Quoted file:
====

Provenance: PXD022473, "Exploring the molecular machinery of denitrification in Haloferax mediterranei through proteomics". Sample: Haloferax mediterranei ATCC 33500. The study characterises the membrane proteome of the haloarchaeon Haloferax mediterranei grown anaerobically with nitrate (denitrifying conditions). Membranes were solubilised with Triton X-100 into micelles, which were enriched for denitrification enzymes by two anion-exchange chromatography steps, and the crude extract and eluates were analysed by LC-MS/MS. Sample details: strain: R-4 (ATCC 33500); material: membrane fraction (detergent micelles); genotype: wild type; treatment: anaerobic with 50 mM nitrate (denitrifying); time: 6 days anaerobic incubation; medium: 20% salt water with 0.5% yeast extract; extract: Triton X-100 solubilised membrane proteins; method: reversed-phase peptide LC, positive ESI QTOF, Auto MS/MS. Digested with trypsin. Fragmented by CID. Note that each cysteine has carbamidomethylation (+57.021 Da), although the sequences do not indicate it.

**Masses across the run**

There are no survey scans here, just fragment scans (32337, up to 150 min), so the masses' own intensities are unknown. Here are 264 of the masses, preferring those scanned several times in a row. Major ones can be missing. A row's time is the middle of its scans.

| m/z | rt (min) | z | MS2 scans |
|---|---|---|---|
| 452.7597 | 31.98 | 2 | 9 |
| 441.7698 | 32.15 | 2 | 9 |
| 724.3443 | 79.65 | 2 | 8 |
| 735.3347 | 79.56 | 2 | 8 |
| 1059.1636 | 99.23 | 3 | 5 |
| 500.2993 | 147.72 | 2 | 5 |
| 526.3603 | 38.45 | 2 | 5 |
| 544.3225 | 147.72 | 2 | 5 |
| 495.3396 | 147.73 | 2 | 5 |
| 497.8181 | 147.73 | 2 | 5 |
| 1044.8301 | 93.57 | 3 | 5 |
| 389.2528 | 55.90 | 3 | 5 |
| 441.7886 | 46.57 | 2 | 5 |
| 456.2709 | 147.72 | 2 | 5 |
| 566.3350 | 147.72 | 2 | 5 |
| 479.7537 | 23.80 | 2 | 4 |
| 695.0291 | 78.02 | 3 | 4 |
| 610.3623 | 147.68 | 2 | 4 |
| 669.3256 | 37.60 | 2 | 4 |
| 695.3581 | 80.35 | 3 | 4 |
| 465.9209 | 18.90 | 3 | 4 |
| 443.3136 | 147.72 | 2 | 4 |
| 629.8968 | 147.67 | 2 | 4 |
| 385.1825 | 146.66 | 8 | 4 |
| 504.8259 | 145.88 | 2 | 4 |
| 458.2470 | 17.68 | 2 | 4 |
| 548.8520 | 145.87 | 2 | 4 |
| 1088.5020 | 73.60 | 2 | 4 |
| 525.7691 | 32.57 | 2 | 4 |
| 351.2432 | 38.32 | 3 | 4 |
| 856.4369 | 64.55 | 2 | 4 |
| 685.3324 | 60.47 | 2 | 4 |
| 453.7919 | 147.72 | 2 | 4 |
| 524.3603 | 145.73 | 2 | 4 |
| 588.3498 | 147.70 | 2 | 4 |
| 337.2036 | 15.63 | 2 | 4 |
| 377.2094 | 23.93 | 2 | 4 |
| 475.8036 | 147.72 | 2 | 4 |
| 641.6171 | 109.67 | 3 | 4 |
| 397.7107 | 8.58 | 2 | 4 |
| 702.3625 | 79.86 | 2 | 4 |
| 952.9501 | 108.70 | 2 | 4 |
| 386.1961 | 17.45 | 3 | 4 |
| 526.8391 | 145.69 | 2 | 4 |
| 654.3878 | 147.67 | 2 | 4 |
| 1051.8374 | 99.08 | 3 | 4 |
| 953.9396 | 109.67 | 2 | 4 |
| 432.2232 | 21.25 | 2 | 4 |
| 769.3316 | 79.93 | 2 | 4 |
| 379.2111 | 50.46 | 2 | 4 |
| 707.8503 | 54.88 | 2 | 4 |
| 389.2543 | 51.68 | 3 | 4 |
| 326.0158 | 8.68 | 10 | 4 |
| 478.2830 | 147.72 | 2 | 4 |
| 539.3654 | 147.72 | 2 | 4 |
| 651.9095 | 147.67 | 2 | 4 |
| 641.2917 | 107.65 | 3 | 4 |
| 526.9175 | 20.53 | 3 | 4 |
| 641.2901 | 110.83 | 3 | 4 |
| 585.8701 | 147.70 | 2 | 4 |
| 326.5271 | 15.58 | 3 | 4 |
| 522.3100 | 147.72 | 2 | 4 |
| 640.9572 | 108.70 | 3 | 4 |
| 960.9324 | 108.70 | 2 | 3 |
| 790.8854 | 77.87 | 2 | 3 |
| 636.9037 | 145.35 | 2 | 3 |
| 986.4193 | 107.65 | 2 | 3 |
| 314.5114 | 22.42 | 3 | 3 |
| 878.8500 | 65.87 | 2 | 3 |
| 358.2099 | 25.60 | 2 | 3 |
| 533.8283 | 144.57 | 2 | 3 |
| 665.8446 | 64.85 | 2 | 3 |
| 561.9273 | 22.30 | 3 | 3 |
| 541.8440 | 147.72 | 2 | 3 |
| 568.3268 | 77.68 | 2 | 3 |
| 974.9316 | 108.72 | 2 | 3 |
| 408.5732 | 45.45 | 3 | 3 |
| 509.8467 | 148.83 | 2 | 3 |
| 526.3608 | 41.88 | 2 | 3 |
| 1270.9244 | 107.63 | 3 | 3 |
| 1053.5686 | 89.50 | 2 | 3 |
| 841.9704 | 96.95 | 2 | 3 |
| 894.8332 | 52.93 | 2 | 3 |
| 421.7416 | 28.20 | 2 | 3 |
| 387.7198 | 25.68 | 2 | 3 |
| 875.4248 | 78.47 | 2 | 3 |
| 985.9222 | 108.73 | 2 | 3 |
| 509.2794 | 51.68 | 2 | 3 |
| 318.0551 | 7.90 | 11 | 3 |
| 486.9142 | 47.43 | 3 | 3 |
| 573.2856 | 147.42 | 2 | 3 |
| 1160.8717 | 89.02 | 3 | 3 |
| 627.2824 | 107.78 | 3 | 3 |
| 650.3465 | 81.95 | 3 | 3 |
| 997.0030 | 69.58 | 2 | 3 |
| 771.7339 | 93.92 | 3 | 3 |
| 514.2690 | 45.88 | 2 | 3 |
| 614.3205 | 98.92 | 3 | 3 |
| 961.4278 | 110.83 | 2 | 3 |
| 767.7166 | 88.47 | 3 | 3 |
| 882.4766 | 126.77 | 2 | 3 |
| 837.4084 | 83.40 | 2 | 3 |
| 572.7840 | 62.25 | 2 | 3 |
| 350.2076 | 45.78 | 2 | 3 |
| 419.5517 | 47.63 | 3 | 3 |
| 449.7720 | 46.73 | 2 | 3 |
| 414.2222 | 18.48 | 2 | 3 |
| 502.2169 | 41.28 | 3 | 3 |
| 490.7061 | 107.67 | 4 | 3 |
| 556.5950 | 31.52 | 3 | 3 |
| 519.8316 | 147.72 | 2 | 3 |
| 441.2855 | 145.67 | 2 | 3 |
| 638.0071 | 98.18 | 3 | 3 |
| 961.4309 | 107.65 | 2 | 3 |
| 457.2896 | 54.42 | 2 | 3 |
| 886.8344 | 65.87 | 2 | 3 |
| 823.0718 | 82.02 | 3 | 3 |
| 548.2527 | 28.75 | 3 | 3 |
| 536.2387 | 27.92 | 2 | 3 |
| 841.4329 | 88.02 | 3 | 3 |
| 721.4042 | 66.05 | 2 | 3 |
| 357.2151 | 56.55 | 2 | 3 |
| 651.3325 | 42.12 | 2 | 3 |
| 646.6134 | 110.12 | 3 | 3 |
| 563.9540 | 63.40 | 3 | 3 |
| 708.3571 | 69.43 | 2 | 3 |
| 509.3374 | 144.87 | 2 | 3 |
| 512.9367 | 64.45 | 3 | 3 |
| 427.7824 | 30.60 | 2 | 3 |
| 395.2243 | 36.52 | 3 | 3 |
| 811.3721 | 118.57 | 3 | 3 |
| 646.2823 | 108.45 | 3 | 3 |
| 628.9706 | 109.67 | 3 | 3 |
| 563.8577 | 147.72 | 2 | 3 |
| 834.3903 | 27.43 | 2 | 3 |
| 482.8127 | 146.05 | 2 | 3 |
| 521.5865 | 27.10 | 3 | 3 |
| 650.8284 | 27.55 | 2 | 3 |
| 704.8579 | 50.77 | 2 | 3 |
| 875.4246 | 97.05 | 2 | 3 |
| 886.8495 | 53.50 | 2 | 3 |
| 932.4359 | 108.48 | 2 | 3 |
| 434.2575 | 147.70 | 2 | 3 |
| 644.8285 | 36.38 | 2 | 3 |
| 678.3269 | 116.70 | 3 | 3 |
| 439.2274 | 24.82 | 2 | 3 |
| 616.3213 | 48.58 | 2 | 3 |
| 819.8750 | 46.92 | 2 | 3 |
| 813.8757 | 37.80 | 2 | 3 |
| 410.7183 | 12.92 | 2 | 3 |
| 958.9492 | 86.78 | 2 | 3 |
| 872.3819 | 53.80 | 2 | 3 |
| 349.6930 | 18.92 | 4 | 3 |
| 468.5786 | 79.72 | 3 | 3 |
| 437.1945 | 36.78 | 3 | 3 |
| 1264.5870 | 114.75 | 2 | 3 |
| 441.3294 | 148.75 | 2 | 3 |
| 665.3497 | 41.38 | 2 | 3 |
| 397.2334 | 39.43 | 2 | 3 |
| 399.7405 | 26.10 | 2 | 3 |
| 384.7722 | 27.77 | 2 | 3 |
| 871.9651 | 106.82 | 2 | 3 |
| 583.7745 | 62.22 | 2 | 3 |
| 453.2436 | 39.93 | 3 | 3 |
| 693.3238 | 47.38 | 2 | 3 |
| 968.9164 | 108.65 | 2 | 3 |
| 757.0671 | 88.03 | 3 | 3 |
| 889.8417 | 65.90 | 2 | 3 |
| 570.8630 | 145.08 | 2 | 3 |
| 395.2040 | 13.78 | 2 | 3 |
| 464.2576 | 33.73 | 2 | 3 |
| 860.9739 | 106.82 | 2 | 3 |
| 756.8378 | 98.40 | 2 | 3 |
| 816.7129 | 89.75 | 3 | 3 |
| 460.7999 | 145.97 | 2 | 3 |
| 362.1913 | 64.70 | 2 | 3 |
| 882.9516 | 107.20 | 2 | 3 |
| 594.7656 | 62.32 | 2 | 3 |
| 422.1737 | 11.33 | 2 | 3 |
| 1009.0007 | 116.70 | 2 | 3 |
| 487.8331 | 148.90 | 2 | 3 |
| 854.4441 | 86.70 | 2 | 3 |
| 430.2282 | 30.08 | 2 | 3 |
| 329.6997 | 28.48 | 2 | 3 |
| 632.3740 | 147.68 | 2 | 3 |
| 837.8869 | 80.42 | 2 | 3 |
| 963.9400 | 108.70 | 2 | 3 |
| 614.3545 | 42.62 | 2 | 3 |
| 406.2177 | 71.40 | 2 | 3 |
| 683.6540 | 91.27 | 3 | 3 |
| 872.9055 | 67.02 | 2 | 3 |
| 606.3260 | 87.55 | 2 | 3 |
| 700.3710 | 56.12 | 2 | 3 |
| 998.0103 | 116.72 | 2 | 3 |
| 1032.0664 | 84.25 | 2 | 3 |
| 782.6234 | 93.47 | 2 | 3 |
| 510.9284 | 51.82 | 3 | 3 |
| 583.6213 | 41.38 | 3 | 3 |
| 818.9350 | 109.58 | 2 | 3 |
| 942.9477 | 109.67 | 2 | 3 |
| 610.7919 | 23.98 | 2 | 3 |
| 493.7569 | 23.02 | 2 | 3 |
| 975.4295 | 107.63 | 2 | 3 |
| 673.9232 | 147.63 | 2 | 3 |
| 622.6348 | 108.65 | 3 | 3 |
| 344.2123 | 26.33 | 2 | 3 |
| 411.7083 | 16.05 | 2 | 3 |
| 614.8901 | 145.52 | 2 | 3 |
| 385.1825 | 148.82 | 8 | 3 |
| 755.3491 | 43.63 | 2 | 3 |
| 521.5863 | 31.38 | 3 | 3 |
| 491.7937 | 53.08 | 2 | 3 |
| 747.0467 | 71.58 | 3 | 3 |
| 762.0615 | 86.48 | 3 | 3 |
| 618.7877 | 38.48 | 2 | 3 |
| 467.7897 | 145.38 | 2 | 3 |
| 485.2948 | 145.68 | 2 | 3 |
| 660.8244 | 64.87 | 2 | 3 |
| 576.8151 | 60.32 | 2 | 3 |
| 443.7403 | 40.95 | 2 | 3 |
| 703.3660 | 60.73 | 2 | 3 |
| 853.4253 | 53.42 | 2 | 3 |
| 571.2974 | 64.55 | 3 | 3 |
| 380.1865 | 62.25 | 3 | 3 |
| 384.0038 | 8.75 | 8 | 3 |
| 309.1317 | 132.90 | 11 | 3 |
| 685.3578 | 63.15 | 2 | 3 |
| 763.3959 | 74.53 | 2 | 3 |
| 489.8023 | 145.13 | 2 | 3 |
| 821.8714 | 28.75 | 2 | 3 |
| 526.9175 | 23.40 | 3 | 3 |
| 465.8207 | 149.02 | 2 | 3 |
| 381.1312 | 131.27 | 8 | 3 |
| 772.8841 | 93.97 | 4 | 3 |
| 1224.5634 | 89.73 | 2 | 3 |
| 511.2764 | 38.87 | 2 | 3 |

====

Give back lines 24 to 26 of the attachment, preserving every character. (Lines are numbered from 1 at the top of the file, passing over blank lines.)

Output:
| 669.3256 | 37.60 | 2 | 4 |
| 695.3581 | 80.35 | 3 | 4 |
| 465.9209 | 18.90 | 3 | 4 |